North Korea threatens Britain with ‘miserable end’ if it joins with US forces
Britain “faces a miserable end” if it takes part in US and South Korean military exercises, North Korea has warned, as tensions over the rogue state’s nuclear weapons continue to rise.
The Ulchi Freedom Guardian drills began on Monday and run until the end of the month. Britain is not currently taking part in the military drills.
Seoul and Washington say the exercises are an opportunity for the allies to improve their defensive capabilities, but Pyongyang routinely denounces them as a dress rehearsal for war against North Korea.
In a statement, North Korea’s official KCNA news agency denounced Washington and Seoul as “warmongers” and said the drills are proof of their intention to invade. It also branded its enemies as “war maniacs” and “dull immature infants.”
“The reality vividly shows that the US ambition for stifling the DPRK [North Korea] remains unchanged no matter how much water may flow under the bridge and the puppet group’s ambition for invading the North remains unchanged,” it said.
“We solemnly warn not only the US and puppet group, but also satellites, including the UK and Australia, which are taking advantage of the present war maneuvers against the north, that they would face a miserable end if they join in play with fire by tiger moths of war.”
The state-run media outlet dismissed South Korea’s insistence that the annual exercises are merely defensive, claiming: “Formations of strategic bombers loaded with nuclear bombs are always ready for sorties.”
Meanwhile, an editorial in the North Korean Rodong Sinmun newspaper said the joint military exercise is “the most explicit expression of hostility against us, and no one can guarantee that the exercise won’t evolve into actual fighting.”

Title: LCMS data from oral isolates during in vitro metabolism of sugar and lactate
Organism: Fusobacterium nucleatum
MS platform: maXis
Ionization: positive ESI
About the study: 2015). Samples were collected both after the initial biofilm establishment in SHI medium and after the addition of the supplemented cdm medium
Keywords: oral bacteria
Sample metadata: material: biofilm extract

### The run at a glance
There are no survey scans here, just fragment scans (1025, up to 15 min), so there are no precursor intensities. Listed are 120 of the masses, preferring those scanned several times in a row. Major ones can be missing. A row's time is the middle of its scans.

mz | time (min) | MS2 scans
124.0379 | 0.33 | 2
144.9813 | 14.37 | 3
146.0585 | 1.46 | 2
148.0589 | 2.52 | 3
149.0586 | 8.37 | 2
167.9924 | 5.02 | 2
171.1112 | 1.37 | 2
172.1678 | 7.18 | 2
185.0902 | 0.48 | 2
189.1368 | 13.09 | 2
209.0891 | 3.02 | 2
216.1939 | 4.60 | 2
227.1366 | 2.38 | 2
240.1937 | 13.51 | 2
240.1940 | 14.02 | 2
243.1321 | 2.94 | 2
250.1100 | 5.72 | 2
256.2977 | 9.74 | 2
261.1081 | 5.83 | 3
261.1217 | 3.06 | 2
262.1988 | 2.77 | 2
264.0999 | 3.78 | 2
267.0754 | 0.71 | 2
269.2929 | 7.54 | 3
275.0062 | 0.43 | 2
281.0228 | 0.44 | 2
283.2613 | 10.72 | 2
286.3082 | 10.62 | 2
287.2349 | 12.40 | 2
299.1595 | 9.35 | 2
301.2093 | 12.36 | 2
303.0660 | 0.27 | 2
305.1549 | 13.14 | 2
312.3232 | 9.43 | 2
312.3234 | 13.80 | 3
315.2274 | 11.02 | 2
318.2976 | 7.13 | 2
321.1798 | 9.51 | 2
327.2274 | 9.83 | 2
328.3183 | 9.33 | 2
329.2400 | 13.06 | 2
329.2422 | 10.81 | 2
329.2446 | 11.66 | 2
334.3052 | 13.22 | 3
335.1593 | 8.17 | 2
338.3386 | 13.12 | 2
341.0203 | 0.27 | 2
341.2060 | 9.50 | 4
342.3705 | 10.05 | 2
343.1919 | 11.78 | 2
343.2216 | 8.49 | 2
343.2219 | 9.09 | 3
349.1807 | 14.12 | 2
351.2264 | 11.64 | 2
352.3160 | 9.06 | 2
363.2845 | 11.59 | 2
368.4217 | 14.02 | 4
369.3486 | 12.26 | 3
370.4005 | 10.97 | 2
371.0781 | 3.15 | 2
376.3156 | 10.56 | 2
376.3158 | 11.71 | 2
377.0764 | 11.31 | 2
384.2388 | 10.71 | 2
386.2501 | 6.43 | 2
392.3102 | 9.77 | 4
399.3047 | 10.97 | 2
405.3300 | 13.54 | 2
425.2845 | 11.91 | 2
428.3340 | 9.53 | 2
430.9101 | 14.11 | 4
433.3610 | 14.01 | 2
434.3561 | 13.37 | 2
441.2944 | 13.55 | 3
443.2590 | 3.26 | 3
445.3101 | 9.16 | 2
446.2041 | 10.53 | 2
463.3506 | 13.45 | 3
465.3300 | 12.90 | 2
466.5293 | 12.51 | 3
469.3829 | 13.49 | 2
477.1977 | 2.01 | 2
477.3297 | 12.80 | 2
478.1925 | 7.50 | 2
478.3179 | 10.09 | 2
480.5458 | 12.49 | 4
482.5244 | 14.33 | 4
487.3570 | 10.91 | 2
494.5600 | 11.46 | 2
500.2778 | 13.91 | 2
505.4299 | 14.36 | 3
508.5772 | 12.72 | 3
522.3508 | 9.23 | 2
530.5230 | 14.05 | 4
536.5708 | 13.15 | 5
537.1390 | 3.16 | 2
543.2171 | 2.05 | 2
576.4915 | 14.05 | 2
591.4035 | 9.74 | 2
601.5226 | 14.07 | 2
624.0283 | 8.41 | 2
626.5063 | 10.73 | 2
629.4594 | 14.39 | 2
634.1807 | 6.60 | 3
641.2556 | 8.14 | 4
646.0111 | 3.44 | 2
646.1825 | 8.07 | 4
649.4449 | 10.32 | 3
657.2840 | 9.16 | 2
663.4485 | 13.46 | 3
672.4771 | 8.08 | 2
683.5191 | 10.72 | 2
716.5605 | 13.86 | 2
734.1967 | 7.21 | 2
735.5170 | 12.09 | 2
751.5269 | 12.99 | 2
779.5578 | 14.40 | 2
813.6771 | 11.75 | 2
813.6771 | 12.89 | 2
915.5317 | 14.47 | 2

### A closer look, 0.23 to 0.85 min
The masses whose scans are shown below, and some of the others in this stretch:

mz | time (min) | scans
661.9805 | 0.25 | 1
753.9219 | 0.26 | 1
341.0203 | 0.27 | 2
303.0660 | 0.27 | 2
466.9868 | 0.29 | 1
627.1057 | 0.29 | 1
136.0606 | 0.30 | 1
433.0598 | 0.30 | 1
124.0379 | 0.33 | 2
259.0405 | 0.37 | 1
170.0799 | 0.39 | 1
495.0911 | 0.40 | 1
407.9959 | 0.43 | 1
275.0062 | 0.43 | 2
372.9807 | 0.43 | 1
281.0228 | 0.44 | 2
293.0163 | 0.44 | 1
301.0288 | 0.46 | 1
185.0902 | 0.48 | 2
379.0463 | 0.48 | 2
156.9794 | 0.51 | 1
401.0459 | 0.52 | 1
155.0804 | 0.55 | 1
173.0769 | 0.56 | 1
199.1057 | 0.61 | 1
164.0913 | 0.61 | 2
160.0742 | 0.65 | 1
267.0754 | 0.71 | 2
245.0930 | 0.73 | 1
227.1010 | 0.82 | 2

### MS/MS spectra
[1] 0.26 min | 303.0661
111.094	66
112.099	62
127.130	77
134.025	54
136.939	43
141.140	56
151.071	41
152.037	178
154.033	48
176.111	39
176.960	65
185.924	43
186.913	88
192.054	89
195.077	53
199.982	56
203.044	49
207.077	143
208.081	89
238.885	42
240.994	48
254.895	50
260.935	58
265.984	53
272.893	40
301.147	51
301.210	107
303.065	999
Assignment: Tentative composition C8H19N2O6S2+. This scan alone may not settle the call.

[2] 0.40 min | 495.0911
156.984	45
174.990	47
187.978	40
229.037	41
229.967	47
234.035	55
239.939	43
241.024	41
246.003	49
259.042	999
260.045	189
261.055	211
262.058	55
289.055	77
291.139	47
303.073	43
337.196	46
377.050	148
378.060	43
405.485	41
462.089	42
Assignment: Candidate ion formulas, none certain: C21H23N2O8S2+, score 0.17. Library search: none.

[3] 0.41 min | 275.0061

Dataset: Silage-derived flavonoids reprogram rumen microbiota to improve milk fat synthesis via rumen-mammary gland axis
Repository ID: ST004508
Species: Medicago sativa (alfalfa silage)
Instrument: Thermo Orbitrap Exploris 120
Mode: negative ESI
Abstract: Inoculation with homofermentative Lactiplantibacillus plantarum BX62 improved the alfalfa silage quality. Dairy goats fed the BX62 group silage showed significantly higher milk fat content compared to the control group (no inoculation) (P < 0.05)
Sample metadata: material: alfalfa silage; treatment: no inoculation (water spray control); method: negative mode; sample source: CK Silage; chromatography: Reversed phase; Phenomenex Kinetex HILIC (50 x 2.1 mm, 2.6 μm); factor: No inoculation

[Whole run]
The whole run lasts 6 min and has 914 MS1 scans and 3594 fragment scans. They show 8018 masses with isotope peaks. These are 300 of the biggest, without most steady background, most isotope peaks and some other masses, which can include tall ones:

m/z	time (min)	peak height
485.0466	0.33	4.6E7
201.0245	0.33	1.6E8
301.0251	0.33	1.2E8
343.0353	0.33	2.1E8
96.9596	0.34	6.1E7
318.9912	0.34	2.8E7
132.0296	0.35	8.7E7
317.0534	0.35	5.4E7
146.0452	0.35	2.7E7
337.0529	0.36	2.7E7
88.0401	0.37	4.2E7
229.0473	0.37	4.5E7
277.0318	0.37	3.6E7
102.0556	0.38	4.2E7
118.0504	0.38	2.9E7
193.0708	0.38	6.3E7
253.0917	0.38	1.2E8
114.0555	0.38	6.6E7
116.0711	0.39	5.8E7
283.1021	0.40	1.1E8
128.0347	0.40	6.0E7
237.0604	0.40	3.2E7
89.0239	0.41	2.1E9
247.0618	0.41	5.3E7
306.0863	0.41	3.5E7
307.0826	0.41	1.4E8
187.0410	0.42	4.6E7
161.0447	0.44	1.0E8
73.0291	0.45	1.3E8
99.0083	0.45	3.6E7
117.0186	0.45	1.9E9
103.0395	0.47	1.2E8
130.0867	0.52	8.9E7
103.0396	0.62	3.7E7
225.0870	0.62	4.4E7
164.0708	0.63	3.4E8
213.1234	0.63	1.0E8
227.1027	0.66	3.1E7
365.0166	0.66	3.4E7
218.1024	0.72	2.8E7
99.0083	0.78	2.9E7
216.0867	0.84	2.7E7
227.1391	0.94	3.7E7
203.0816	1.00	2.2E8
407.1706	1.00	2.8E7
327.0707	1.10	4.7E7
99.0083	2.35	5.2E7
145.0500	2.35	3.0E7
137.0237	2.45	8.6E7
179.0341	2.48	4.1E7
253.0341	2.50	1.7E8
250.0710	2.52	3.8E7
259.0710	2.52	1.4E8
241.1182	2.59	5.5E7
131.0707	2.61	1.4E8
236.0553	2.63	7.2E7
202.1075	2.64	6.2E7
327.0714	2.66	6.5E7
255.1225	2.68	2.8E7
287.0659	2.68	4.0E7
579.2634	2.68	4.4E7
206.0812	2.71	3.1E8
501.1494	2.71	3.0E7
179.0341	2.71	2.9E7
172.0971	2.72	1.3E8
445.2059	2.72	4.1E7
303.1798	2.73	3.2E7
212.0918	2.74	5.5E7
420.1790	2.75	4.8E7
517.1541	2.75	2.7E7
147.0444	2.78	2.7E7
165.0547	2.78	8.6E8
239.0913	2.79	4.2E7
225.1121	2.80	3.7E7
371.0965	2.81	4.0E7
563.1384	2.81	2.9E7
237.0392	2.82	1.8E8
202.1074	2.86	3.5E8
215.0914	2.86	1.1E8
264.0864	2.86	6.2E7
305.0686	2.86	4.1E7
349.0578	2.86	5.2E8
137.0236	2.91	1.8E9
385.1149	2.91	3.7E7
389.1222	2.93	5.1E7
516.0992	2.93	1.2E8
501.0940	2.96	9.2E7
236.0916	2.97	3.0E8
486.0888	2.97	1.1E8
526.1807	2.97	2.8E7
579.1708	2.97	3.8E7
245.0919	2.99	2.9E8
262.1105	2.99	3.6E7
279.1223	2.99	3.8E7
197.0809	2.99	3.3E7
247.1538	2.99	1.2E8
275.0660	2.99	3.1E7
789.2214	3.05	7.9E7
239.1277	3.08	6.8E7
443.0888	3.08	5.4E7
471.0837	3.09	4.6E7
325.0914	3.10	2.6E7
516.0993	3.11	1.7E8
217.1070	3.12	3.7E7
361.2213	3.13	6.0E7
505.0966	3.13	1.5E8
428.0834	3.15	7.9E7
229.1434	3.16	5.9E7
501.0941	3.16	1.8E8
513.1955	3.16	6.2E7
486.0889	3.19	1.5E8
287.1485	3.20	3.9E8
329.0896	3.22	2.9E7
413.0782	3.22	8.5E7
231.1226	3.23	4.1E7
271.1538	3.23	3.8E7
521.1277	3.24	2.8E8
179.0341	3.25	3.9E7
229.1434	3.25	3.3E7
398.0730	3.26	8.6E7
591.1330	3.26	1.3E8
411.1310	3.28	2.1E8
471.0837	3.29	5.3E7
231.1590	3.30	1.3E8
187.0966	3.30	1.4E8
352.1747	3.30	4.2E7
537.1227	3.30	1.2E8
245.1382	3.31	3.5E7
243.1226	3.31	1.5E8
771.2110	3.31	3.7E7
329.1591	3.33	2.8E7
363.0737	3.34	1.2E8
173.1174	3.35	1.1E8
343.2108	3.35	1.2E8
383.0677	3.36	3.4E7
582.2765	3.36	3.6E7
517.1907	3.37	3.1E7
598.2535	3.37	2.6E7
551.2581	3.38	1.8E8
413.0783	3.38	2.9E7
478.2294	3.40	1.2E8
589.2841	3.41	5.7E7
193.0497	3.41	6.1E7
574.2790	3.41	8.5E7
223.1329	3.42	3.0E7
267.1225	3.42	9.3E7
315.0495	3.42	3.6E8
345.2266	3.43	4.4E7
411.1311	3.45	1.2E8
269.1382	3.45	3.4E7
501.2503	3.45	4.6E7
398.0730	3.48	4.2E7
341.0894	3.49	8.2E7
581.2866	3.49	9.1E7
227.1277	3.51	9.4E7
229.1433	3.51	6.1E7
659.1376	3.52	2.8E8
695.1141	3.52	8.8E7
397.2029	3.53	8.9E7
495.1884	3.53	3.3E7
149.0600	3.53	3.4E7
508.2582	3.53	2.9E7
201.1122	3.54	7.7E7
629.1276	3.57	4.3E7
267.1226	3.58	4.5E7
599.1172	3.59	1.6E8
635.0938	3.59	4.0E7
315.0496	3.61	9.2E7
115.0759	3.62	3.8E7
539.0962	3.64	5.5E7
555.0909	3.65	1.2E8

It added that the exercise was like “pouring gasoline on fire and worsening the state of the [Korean] peninsula.”
Washington and Pyongyang have traded a series of threats since Kim Jong-un’s hermit regime announced it is now capable of striking US territory with an intercontinental ballistic missile (ICBM) carrying a nuclear warhead.
US President Donald Trump responded by promising “fire and fury” and warned his military is “locked and loaded.”
Britain, America’s top European ally, could formally refuse Trump’s call for help in waging a war against North Korea, as long as Kim does not strike Hawaii or the US mainland.
The UK’s membership of NATO does not automatically oblige it to participate in a conflict between the US and North Korea, even if the latter attacks military bases in the Pacific.
Although Article 5 of the North Atlantic Treaty states that an attack on one NATO member is an act of aggression against the entire military alliance, the application of this provision is limited only to attacks on member states’ territories in North America, Europe and the Atlantic.
Consequently, if Kim’s warheads strike US military bases in the Pacific, the US could ask for Britain’s assistance, but cannot formally compel the UK and other NATO allies to join the military efforts against North Korea.